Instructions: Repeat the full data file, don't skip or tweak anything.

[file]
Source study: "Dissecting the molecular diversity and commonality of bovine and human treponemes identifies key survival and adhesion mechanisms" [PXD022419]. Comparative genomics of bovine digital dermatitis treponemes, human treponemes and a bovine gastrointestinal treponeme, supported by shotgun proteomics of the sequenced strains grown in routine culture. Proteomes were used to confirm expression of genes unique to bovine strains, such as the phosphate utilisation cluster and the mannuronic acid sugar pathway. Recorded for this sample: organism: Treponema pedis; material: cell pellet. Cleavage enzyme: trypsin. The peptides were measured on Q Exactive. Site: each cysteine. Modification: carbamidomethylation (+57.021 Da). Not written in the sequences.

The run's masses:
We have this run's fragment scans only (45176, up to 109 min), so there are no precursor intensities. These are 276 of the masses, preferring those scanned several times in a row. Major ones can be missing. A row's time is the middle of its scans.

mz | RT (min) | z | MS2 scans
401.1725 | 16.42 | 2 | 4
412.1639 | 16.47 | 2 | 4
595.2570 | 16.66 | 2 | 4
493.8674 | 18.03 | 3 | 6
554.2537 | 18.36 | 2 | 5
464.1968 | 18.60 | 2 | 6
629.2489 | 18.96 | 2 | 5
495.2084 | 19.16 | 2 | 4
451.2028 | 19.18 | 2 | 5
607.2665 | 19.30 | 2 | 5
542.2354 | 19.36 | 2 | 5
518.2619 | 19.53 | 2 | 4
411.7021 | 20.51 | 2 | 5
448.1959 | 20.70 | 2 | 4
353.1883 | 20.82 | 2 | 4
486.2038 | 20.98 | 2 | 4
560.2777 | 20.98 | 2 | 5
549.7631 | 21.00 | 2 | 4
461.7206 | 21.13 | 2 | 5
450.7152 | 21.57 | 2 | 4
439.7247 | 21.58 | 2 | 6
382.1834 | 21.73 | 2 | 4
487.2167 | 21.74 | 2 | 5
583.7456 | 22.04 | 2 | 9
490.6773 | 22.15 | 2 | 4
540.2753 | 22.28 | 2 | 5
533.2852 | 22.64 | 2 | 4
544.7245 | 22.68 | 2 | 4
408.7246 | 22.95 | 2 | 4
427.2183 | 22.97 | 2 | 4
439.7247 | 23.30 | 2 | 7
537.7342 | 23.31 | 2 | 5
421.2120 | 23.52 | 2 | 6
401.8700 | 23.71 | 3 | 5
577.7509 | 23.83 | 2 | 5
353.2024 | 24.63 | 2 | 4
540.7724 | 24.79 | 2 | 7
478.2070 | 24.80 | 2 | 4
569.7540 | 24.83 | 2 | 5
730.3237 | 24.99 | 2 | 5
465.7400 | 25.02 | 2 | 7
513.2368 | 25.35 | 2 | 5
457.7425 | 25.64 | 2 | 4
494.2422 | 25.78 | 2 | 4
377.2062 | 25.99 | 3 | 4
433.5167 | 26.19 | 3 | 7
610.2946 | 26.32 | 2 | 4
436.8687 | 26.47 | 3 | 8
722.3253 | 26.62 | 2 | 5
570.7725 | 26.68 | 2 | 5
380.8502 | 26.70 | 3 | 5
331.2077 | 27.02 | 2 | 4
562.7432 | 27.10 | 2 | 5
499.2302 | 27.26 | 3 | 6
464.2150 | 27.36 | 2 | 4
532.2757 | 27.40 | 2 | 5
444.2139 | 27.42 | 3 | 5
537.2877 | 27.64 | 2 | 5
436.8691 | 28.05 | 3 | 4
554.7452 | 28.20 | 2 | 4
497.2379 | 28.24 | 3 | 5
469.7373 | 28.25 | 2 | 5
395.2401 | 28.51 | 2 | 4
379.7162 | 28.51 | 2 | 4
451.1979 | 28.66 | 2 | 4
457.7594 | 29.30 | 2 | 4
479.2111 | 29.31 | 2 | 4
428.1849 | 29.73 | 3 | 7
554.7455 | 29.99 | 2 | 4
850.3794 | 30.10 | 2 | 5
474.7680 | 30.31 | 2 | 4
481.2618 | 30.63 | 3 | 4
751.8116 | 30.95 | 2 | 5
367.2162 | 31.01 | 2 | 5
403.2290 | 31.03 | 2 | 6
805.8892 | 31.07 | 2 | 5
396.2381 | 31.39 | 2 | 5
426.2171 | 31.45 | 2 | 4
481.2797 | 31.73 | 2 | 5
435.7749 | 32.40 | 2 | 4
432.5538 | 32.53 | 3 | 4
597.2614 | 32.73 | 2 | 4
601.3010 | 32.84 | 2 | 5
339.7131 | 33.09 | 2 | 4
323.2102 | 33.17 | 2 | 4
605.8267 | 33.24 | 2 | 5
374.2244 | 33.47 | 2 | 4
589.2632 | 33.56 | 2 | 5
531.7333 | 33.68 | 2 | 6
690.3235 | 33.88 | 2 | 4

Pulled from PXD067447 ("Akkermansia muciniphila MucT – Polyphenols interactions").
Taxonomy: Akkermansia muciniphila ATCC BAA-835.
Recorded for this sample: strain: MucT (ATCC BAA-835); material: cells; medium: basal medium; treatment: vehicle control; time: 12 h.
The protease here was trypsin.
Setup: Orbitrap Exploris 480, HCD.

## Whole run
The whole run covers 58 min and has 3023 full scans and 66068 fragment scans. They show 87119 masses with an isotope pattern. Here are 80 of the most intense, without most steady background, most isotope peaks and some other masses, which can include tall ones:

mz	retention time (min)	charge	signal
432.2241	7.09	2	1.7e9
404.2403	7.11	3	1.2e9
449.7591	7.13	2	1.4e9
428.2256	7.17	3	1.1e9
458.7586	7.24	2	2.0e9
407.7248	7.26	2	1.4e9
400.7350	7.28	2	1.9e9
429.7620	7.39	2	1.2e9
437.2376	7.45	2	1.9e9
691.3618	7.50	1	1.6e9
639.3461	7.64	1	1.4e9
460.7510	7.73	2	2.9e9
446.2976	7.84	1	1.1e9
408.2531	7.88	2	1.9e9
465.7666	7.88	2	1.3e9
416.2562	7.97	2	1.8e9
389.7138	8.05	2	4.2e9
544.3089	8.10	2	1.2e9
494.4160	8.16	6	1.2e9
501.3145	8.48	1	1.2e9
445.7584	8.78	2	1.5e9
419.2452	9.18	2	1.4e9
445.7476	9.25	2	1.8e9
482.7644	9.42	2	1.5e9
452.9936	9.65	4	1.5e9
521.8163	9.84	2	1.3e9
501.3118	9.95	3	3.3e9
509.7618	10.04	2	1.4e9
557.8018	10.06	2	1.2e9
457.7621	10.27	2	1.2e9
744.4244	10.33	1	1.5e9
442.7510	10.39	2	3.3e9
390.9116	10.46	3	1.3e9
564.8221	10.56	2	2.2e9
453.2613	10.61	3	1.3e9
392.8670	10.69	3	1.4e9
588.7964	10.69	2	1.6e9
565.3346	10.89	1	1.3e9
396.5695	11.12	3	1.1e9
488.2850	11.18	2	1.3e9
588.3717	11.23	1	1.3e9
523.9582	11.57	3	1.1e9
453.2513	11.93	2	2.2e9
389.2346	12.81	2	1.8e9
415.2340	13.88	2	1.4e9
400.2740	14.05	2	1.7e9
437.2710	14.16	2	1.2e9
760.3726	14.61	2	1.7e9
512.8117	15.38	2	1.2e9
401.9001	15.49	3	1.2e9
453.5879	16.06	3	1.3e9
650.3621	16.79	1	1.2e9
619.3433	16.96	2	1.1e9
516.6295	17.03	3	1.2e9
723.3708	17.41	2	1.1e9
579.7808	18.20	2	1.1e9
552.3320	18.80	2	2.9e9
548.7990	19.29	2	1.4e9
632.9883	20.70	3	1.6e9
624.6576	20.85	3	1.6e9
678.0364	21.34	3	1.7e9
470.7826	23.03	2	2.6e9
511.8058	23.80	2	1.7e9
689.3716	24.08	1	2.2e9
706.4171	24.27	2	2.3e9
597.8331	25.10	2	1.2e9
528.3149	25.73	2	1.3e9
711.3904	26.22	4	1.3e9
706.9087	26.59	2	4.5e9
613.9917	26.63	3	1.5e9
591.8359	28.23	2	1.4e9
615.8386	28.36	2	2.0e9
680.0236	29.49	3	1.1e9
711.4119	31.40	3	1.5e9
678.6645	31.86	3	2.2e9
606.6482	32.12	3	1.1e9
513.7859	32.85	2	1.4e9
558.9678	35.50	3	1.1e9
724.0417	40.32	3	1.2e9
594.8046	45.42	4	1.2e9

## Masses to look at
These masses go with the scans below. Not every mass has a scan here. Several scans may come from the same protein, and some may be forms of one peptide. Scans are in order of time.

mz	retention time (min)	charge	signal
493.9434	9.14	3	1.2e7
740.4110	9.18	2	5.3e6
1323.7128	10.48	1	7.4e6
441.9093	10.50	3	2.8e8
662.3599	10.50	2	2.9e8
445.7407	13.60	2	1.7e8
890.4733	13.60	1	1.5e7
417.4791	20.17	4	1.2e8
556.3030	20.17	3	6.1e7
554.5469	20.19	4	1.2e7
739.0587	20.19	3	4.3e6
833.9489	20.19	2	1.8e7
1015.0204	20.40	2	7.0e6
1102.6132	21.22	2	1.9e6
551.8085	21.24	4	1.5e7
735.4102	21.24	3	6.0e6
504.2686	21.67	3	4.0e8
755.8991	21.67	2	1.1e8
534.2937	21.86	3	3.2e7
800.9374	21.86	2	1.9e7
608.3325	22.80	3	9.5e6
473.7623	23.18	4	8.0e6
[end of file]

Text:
Source study: "Dissecting the molecular diversity and commonality of bovine and human treponemes identifies key survival and adhesion mechanisms" [PXD022419]. Comparative genomics of bovine digital dermatitis treponemes, human treponemes and a bovine gastrointestinal treponeme, supported by shotgun proteomics of the sequenced strains grown in routine culture. Proteomes were used to confirm expression of genes unique to bovine strains, such as the phosphate utilisation cluster and the mannuronic acid sugar pathway. Recorded for this sample: organism: Treponema pedis; material: cell pellet. Cleavage enzyme: trypsin. The peptides were measured on Q Exactive. Site: each cysteine. Modification: carbamidomethylation (+57.021 Da). Not written in the sequences.

The run's masses:
We have this run's fragment scans only (45176, up to 109 min), so there are no precursor intensities. These are 276 of the masses, preferring those scanned several times in a row. Major ones can be missing. A row's time is the middle of its scans.

mz | RT (min) | z | MS2 scans
401.1725 | 16.42 | 2 | 4
412.1639 | 16.47 | 2 | 4
595.2570 | 16.66 | 2 | 4
493.8674 | 18.03 | 3 | 6
554.2537 | 18.36 | 2 | 5
464.1968 | 18.60 | 2 | 6
629.2489 | 18.96 | 2 | 5
495.2084 | 19.16 | 2 | 4
451.2028 | 19.18 | 2 | 5
607.2665 | 19.30 | 2 | 5
542.2354 | 19.36 | 2 | 5
518.2619 | 19.53 | 2 | 4
411.7021 | 20.51 | 2 | 5
448.1959 | 20.70 | 2 | 4
353.1883 | 20.82 | 2 | 4
486.2038 | 20.98 | 2 | 4
560.2777 | 20.98 | 2 | 5
549.7631 | 21.00 | 2 | 4
461.7206 | 21.13 | 2 | 5
450.7152 | 21.57 | 2 | 4
439.7247 | 21.58 | 2 | 6
382.1834 | 21.73 | 2 | 4
487.2167 | 21.74 | 2 | 5
583.7456 | 22.04 | 2 | 9
490.6773 | 22.15 | 2 | 4
540.2753 | 22.28 | 2 | 5
533.2852 | 22.64 | 2 | 4
544.7245 | 22.68 | 2 | 4
408.7246 | 22.95 | 2 | 4
427.2183 | 22.97 | 2 | 4
439.7247 | 23.30 | 2 | 7
537.7342 | 23.31 | 2 | 5
421.2120 | 23.52 | 2 | 6
401.8700 | 23.71 | 3 | 5
577.7509 | 23.83 | 2 | 5
353.2024 | 24.63 | 2 | 4
540.7724 | 24.79 | 2 | 7
478.2070 | 24.80 | 2 | 4
569.7540 | 24.83 | 2 | 5
730.3237 | 24.99 | 2 | 5
465.7400 | 25.02 | 2 | 7
513.2368 | 25.35 | 2 | 5
457.7425 | 25.64 | 2 | 4
494.2422 | 25.78 | 2 | 4
377.2062 | 25.99 | 3 | 4
433.5167 | 26.19 | 3 | 7
610.2946 | 26.32 | 2 | 4
436.8687 | 26.47 | 3 | 8
722.3253 | 26.62 | 2 | 5
570.7725 | 26.68 | 2 | 5
380.8502 | 26.70 | 3 | 5
331.2077 | 27.02 | 2 | 4
562.7432 | 27.10 | 2 | 5
499.2302 | 27.26 | 3 | 6
464.2150 | 27.36 | 2 | 4
532.2757 | 27.40 | 2 | 5
444.2139 | 27.42 | 3 | 5
537.2877 | 27.64 | 2 | 5
436.8691 | 28.05 | 3 | 4
554.7452 | 28.20 | 2 | 4
497.2379 | 28.24 | 3 | 5
469.7373 | 28.25 | 2 | 5
395.2401 | 28.51 | 2 | 4
379.7162 | 28.51 | 2 | 4
451.1979 | 28.66 | 2 | 4
457.7594 | 29.30 | 2 | 4
479.2111 | 29.31 | 2 | 4
428.1849 | 29.73 | 3 | 7
554.7455 | 29.99 | 2 | 4
850.3794 | 30.10 | 2 | 5
474.7680 | 30.31 | 2 | 4
481.2618 | 30.63 | 3 | 4
751.8116 | 30.95 | 2 | 5
367.2162 | 31.01 | 2 | 5
403.2290 | 31.03 | 2 | 6
805.8892 | 31.07 | 2 | 5
396.2381 | 31.39 | 2 | 5
426.2171 | 31.45 | 2 | 4
481.2797 | 31.73 | 2 | 5
435.7749 | 32.40 | 2 | 4
432.5538 | 32.53 | 3 | 4
597.2614 | 32.73 | 2 | 4
601.3010 | 32.84 | 2 | 5
339.7131 | 33.09 | 2 | 4
323.2102 | 33.17 | 2 | 4
605.8267 | 33.24 | 2 | 5
374.2244 | 33.47 | 2 | 4
589.2632 | 33.56 | 2 | 5
531.7333 | 33.68 | 2 | 6
690.3235 | 33.88 | 2 | 4

Pulled from PXD067447 ("Akkermansia muciniphila MucT – Polyphenols interactions").
Taxonomy: Akkermansia muciniphila ATCC BAA-835.
Recorded for this sample: strain: MucT (ATCC BAA-835); material: cells; medium: basal medium; treatment: vehicle control; time: 12 h.
The protease here was trypsin.
Setup: Orbitrap Exploris 480, HCD.

## Whole run
The whole run covers 58 min and has 3023 full scans and 66068 fragment scans. They show 87119 masses with an isotope pattern. Here are 80 of the most intense, without most steady background, most isotope peaks and some other masses, which can include tall ones:

mz	retention time (min)	charge	signal
432.2241	7.09	2	1.7e9
404.2403	7.11	3	1.2e9
449.7591	7.13	2	1.4e9
428.2256	7.17	3	1.1e9
458.7586	7.24	2	2.0e9
407.7248	7.26	2	1.4e9
400.7350	7.28	2	1.9e9
429.7620	7.39	2	1.2e9
437.2376	7.45	2	1.9e9
691.3618	7.50	1	1.6e9
639.3461	7.64	1	1.4e9
460.7510	7.73	2	2.9e9
446.2976	7.84	1	1.1e9
408.2531	7.88	2	1.9e9
465.7666	7.88	2	1.3e9
416.2562	7.97	2	1.8e9
389.7138	8.05	2	4.2e9
544.3089	8.10	2	1.2e9
494.4160	8.16	6	1.2e9
501.3145	8.48	1	1.2e9
445.7584	8.78	2	1.5e9
419.2452	9.18	2	1.4e9
445.7476	9.25	2	1.8e9
482.7644	9.42	2	1.5e9
452.9936	9.65	4	1.5e9
521.8163	9.84	2	1.3e9
501.3118	9.95	3	3.3e9
509.7618	10.04	2	1.4e9
557.8018	10.06	2	1.2e9
457.7621	10.27	2	1.2e9
744.4244	10.33	1	1.5e9
442.7510	10.39	2	3.3e9
390.9116	10.46	3	1.3e9
564.8221	10.56	2	2.2e9
453.2613	10.61	3	1.3e9
392.8670	10.69	3	1.4e9
588.7964	10.69	2	1.6e9
565.3346	10.89	1	1.3e9
396.5695	11.12	3	1.1e9
488.2850	11.18	2	1.3e9
588.3717	11.23	1	1.3e9
523.9582	11.57	3	1.1e9
453.2513	11.93	2	2.2e9
389.2346	12.81	2	1.8e9
415.2340	13.88	2	1.4e9
400.2740	14.05	2	1.7e9
437.2710	14.16	2	1.2e9
760.3726	14.61	2	1.7e9
512.8117	15.38	2	1.2e9
401.9001	15.49	3	1.2e9
453.5879	16.06	3	1.3e9
650.3621	16.79	1	1.2e9
619.3433	16.96	2	1.1e9
516.6295	17.03	3	1.2e9
723.3708	17.41	2	1.1e9
579.7808	18.20	2	1.1e9
552.3320	18.80	2	2.9e9
548.7990	19.29	2	1.4e9
632.9883	20.70	3	1.6e9
624.6576	20.85	3	1.6e9
678.0364	21.34	3	1.7e9
470.7826	23.03	2	2.6e9
511.8058	23.80	2	1.7e9
689.3716	24.08	1	2.2e9
706.4171	24.27	2	2.3e9
597.8331	25.10	2	1.2e9
528.3149	25.73	2	1.3e9
711.3904	26.22	4	1.3e9
706.9087	26.59	2	4.5e9
613.9917	26.63	3	1.5e9
591.8359	28.23	2	1.4e9
615.8386	28.36	2	2.0e9
680.0236	29.49	3	1.1e9
711.4119	31.40	3	1.5e9
678.6645	31.86	3	2.2e9
606.6482	32.12	3	1.1e9
513.7859	32.85	2	1.4e9
558.9678	35.50	3	1.1e9
724.0417	40.32	3	1.2e9
594.8046	45.42	4	1.2e9

## Masses to look at
These masses go with the scans below. Not every mass has a scan here. Several scans may come from the same protein, and some may be forms of one peptide. Scans are in order of time.

mz	retention time (min)	charge	signal
493.9434	9.14	3	1.2e7
740.4110	9.18	2	5.3e6
1323.7128	10.48	1	7.4e6
441.9093	10.50	3	2.8e8
662.3599	10.50	2	2.9e8
445.7407	13.60	2	1.7e8
890.4733	13.60	1	1.5e7
417.4791	20.17	4	1.2e8
556.3030	20.17	3	6.1e7
554.5469	20.19	4	1.2e7
739.0587	20.19	3	4.3e6
833.9489	20.19	2	1.8e7
1015.0204	20.40	2	7.0e6
1102.6132	21.22	2	1.9e6
551.8085	21.24	4	1.5e7
735.4102	21.24	3	6.0e6
504.2686	21.67	3	4.0e8
755.8991	21.67	2	1.1e8
534.2937	21.86	3	3.2e7
800.9374	21.86	2	1.9e7
608.3325	22.80	3	9.5e6
473.7623	23.18	4	8.0e6